A: In the restaurant industry, delivery of food to customers is not a new idea. Pizzerias, Chinese restaurants and other establishments have been using delivery as a way to increase sales for years. However, the emergence of third-party delivery services, such as food delivery aggregators and mobile delivery service apps are changing the playing field. The relationship between third-party delivery services and the restaurants adds a layer of complexity to the operation of a restaurant and poses unique opportunities and challenges to franchisees.
These days customers all but expect to find their favourite restaurants on UberEats, Foodora or DoorDash. Every person considering buying a restaurant franchise should pay attention to the impact of food delivery services on the operation of the business, particularly in the areas of franchisor’s restrictions on joining a particular delivery system, royalties, and delivery area considerations.
Subscribing to the food delivery service
Keeping in mind that all rights in trademarks, trade names, logos and menus of the franchise system belong to the franchisor, most franchise agreements are drafted in a way that prohibits the franchisee from sublicensing those marks, names and logos to a third party. This means that franchisees cannot actually join a food delivery system without the franchisor’s approval, as the delivery website or mobile app needs access to the franchisor’s intellectual property to list the restaurant on its platform.
Potential franchisees should always inquire about the franchisor’s policy on third-party food delivery services. Some of the questions to ask include:
- Does the franchisor have a list of approved delivery platforms?
- Does the franchisor require the franchisee to sign up to a particular platform, or can the franchisee shop around?
- How long does it take to get the franchisor’s approval?
- Does the franchisee have flexibility to limit or expand menu offerings specifically for delivery?
Many established restaurant franchises prefer a centralized approach, where the franchisor signs a system-wide agreement with the platform governing all aspects of the business relationship, including fees, service standards, customer complaints procedures, data ownership, limitation of liability etc. In this scenario, the franchisee has less to worry about because the terms of the restaurant’s cooperation with the platform will be prescribed by the franchisor. The downside, however, is that the franchisee will not be able to subscribe to a competing platform or opt out of the delivery program, even if the franchisee’s restaurant is losing money on the delivery orders.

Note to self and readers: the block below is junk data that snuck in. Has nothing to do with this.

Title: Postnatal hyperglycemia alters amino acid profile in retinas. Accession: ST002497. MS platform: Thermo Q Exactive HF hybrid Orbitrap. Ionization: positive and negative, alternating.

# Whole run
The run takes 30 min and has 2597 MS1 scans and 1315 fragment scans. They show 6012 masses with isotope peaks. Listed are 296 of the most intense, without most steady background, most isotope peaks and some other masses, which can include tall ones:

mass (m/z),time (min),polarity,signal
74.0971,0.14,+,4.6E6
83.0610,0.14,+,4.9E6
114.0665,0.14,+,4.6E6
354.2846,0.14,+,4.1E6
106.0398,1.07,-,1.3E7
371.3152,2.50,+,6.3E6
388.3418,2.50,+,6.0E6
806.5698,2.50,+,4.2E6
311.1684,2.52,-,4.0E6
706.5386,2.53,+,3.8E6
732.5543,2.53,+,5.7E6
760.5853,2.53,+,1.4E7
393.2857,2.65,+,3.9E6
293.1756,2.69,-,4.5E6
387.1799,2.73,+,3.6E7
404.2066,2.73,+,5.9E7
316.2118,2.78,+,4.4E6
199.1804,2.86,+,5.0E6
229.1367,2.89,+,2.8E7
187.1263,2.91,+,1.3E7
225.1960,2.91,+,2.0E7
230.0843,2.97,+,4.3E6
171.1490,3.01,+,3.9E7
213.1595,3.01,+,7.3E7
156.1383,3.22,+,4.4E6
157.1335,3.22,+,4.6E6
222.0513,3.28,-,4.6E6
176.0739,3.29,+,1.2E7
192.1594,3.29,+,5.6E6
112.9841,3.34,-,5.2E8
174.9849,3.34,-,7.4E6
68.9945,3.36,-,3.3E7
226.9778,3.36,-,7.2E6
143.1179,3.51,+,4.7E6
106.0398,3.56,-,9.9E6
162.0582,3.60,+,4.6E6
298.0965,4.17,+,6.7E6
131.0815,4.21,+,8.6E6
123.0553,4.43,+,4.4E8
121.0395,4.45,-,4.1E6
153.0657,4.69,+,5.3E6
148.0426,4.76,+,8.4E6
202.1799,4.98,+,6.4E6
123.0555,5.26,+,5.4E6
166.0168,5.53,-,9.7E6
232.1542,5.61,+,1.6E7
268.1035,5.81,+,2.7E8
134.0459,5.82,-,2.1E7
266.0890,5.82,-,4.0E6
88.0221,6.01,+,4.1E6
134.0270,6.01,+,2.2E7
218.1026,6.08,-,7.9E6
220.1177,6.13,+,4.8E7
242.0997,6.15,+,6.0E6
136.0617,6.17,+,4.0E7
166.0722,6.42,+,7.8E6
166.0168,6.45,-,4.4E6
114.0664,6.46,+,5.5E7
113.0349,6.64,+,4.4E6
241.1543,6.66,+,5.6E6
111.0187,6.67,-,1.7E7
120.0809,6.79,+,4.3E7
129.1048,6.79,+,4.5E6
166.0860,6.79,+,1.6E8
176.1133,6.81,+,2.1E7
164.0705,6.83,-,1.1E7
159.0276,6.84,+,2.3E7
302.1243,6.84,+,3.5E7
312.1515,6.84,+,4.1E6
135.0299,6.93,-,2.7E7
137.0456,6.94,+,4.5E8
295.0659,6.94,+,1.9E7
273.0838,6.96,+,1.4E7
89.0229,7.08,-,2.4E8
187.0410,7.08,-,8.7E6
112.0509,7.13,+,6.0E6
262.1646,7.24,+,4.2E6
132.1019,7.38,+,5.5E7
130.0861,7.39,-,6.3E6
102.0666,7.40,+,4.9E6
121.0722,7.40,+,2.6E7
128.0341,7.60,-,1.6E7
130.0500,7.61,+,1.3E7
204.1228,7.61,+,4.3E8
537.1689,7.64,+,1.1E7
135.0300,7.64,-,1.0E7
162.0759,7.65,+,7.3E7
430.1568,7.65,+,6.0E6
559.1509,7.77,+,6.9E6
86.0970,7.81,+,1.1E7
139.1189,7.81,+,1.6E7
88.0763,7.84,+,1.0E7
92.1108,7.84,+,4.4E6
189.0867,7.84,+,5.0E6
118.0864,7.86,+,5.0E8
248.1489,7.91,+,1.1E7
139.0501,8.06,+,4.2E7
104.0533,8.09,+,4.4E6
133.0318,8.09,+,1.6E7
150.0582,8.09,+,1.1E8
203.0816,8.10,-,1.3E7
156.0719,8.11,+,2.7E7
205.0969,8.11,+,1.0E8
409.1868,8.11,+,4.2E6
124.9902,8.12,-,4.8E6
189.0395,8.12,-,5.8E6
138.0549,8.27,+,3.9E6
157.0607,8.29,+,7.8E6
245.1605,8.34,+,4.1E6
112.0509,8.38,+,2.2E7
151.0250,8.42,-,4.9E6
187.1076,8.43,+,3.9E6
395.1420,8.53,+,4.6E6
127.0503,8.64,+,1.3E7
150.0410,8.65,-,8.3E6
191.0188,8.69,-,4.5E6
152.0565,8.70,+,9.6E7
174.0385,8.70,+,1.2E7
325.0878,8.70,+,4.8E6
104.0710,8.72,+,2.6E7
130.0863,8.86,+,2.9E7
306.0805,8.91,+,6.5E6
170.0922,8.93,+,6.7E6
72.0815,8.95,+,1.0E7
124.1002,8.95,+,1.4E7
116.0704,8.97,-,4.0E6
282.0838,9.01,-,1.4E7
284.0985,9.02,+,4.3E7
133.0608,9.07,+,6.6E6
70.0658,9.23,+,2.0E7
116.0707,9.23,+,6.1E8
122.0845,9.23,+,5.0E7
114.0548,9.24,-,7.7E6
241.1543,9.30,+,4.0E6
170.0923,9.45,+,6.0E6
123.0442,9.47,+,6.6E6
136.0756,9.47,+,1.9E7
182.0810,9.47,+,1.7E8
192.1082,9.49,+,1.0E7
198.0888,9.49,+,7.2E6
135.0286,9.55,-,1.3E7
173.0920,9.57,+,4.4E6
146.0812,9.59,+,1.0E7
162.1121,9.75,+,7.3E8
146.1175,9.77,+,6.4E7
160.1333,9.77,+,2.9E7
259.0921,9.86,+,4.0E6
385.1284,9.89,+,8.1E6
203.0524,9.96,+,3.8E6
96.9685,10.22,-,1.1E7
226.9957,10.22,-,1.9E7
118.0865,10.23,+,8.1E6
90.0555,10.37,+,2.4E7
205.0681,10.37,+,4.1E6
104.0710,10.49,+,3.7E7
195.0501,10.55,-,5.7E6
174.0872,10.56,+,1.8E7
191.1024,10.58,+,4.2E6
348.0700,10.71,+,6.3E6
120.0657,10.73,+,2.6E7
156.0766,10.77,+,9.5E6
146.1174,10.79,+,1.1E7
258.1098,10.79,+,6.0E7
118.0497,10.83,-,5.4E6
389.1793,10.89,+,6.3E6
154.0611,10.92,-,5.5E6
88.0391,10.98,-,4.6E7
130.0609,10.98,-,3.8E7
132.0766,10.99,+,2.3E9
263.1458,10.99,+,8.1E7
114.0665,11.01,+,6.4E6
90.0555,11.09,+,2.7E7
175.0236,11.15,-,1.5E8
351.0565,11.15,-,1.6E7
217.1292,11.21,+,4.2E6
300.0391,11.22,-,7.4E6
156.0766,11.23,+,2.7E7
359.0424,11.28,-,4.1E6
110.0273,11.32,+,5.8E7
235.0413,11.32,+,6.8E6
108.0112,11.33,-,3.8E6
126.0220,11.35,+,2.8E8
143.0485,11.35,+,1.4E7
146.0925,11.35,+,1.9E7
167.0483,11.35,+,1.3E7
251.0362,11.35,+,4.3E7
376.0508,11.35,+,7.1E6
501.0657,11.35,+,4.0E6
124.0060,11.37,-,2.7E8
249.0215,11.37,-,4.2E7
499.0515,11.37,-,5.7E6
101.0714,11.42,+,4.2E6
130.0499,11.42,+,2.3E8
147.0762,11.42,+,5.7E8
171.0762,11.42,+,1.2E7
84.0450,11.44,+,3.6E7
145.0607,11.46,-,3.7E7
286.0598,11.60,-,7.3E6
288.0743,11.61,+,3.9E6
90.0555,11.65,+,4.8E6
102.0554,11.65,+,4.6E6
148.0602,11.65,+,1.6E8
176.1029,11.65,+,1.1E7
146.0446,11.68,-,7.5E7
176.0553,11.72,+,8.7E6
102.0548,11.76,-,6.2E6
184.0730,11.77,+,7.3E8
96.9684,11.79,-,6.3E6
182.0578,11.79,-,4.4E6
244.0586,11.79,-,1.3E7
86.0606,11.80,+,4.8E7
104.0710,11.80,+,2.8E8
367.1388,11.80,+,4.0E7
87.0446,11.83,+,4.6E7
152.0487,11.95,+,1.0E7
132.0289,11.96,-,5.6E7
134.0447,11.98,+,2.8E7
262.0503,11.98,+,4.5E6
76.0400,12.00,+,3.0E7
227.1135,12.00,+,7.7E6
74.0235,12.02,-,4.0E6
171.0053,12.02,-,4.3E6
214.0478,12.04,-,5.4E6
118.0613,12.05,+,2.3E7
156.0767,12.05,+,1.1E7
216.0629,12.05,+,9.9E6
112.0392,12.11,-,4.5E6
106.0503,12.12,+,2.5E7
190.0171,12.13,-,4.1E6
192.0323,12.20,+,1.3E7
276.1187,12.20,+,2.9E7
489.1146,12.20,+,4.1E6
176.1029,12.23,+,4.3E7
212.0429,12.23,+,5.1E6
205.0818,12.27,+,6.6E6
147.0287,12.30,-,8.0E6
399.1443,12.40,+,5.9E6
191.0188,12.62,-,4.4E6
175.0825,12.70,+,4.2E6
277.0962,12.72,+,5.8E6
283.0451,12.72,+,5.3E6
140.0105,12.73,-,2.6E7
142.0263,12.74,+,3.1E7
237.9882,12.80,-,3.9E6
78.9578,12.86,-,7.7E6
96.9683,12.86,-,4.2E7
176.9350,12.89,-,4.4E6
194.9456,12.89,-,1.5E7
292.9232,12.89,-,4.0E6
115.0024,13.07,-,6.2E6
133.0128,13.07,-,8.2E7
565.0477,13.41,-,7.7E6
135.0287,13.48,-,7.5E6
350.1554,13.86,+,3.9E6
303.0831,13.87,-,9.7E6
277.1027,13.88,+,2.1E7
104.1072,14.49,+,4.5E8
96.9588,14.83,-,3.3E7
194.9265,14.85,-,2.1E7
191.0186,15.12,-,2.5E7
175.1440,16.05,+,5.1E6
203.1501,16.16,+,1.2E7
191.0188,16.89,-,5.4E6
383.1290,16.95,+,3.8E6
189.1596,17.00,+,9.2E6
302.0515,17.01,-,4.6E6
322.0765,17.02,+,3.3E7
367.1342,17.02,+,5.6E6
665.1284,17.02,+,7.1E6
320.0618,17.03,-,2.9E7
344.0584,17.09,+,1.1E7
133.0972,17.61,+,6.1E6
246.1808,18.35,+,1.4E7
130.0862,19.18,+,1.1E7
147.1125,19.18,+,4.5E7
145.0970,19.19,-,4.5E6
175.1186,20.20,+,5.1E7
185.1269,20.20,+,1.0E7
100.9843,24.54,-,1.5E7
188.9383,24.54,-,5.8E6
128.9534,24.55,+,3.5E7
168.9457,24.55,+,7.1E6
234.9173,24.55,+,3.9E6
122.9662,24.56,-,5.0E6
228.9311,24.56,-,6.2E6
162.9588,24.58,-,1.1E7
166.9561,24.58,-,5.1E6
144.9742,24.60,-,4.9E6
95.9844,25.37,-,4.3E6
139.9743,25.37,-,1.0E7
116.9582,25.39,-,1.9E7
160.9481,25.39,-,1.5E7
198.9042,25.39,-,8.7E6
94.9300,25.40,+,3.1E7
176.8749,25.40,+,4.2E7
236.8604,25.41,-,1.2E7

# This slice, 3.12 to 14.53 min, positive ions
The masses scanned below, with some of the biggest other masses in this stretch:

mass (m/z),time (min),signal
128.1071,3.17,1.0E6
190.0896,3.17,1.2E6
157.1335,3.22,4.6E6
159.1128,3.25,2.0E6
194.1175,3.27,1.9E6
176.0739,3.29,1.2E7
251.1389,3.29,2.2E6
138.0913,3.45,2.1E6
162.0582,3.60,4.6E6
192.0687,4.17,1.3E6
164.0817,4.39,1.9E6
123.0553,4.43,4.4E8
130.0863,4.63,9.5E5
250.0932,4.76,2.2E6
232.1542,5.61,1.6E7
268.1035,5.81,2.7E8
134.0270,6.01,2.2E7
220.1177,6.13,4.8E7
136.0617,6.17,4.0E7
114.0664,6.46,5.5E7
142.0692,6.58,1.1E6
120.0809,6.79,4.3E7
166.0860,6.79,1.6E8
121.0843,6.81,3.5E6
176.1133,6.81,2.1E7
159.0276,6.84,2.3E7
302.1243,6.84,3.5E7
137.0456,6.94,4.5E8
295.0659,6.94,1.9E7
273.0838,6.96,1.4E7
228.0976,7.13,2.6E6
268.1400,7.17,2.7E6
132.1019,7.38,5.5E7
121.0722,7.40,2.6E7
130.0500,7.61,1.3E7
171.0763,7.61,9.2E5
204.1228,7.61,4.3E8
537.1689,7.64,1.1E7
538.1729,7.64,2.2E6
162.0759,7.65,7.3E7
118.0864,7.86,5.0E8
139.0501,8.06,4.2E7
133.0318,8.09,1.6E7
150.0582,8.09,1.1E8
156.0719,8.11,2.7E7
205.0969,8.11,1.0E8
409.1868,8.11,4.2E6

Royalty and service fees
Before signing the franchise agreement, the franchisee should be very clear on how the platform charges its fees and processes payments for orders, and how the platform’s fees may affect the royalties payable to the franchisor.
Not all platforms process fees and payments similarly. Typically, the customer places an order with the platform and the platform collects the payment, including service and delivery charges. The order is fulfilled by the restaurant and is logged into the restaurant’s POS system as a full-price menu order. The restaurant then receives the payment from the delivery service provider, minus applicable service charges. At the end of the day, the franchisee receives between 10-40% less for the delivery order than dine-in order, even though the restaurant’s POS system may record delivery orders as full-price sales.
Royalties in restaurant franchises are typically calculated as a percentage of gross sales of the restaurant for a particular period. Franchisees should ensure that the definition of the gross sales in their franchise agreement excludes service fees and other charges paid to food delivery service providers, otherwise the franchisor would charge royalties on the full price of the delivery orders, even though the franchisee receives only a portion of the full order price.
Delivery area considerations
Another issue to consider is how the food delivery system will allocate orders between neighbouring franchisees. If the franchisee is granted a protected territory under the franchise agreement, that territory may not necessarily correlate with the delivery platform’s algorithm which allocates the orders. For example, the platform may assign the order to a franchisee who is located in the territory where the driver accepts the transaction, for delivery in the territory of another franchisee.
If the franchisor has an approved delivery service provider, the franchisee should inquire whether the provider’s algorithm for allocation of orders takes into consideration the franchisee’s protected territory.
Where the franchisee has flexibility to choose a delivery service, they should work closely with the service provider and the franchisor to mitigate the risk of encroaching on other franchisee’s territories.
These are other issues to consider when engaging a third-party delivery service in your restaurant business. To reap the benefits and avoid disappointment, it is important to understand exactly what engaging a food delivery aggregator brings to your business.
International Franchise Lawyer
Jones & Co.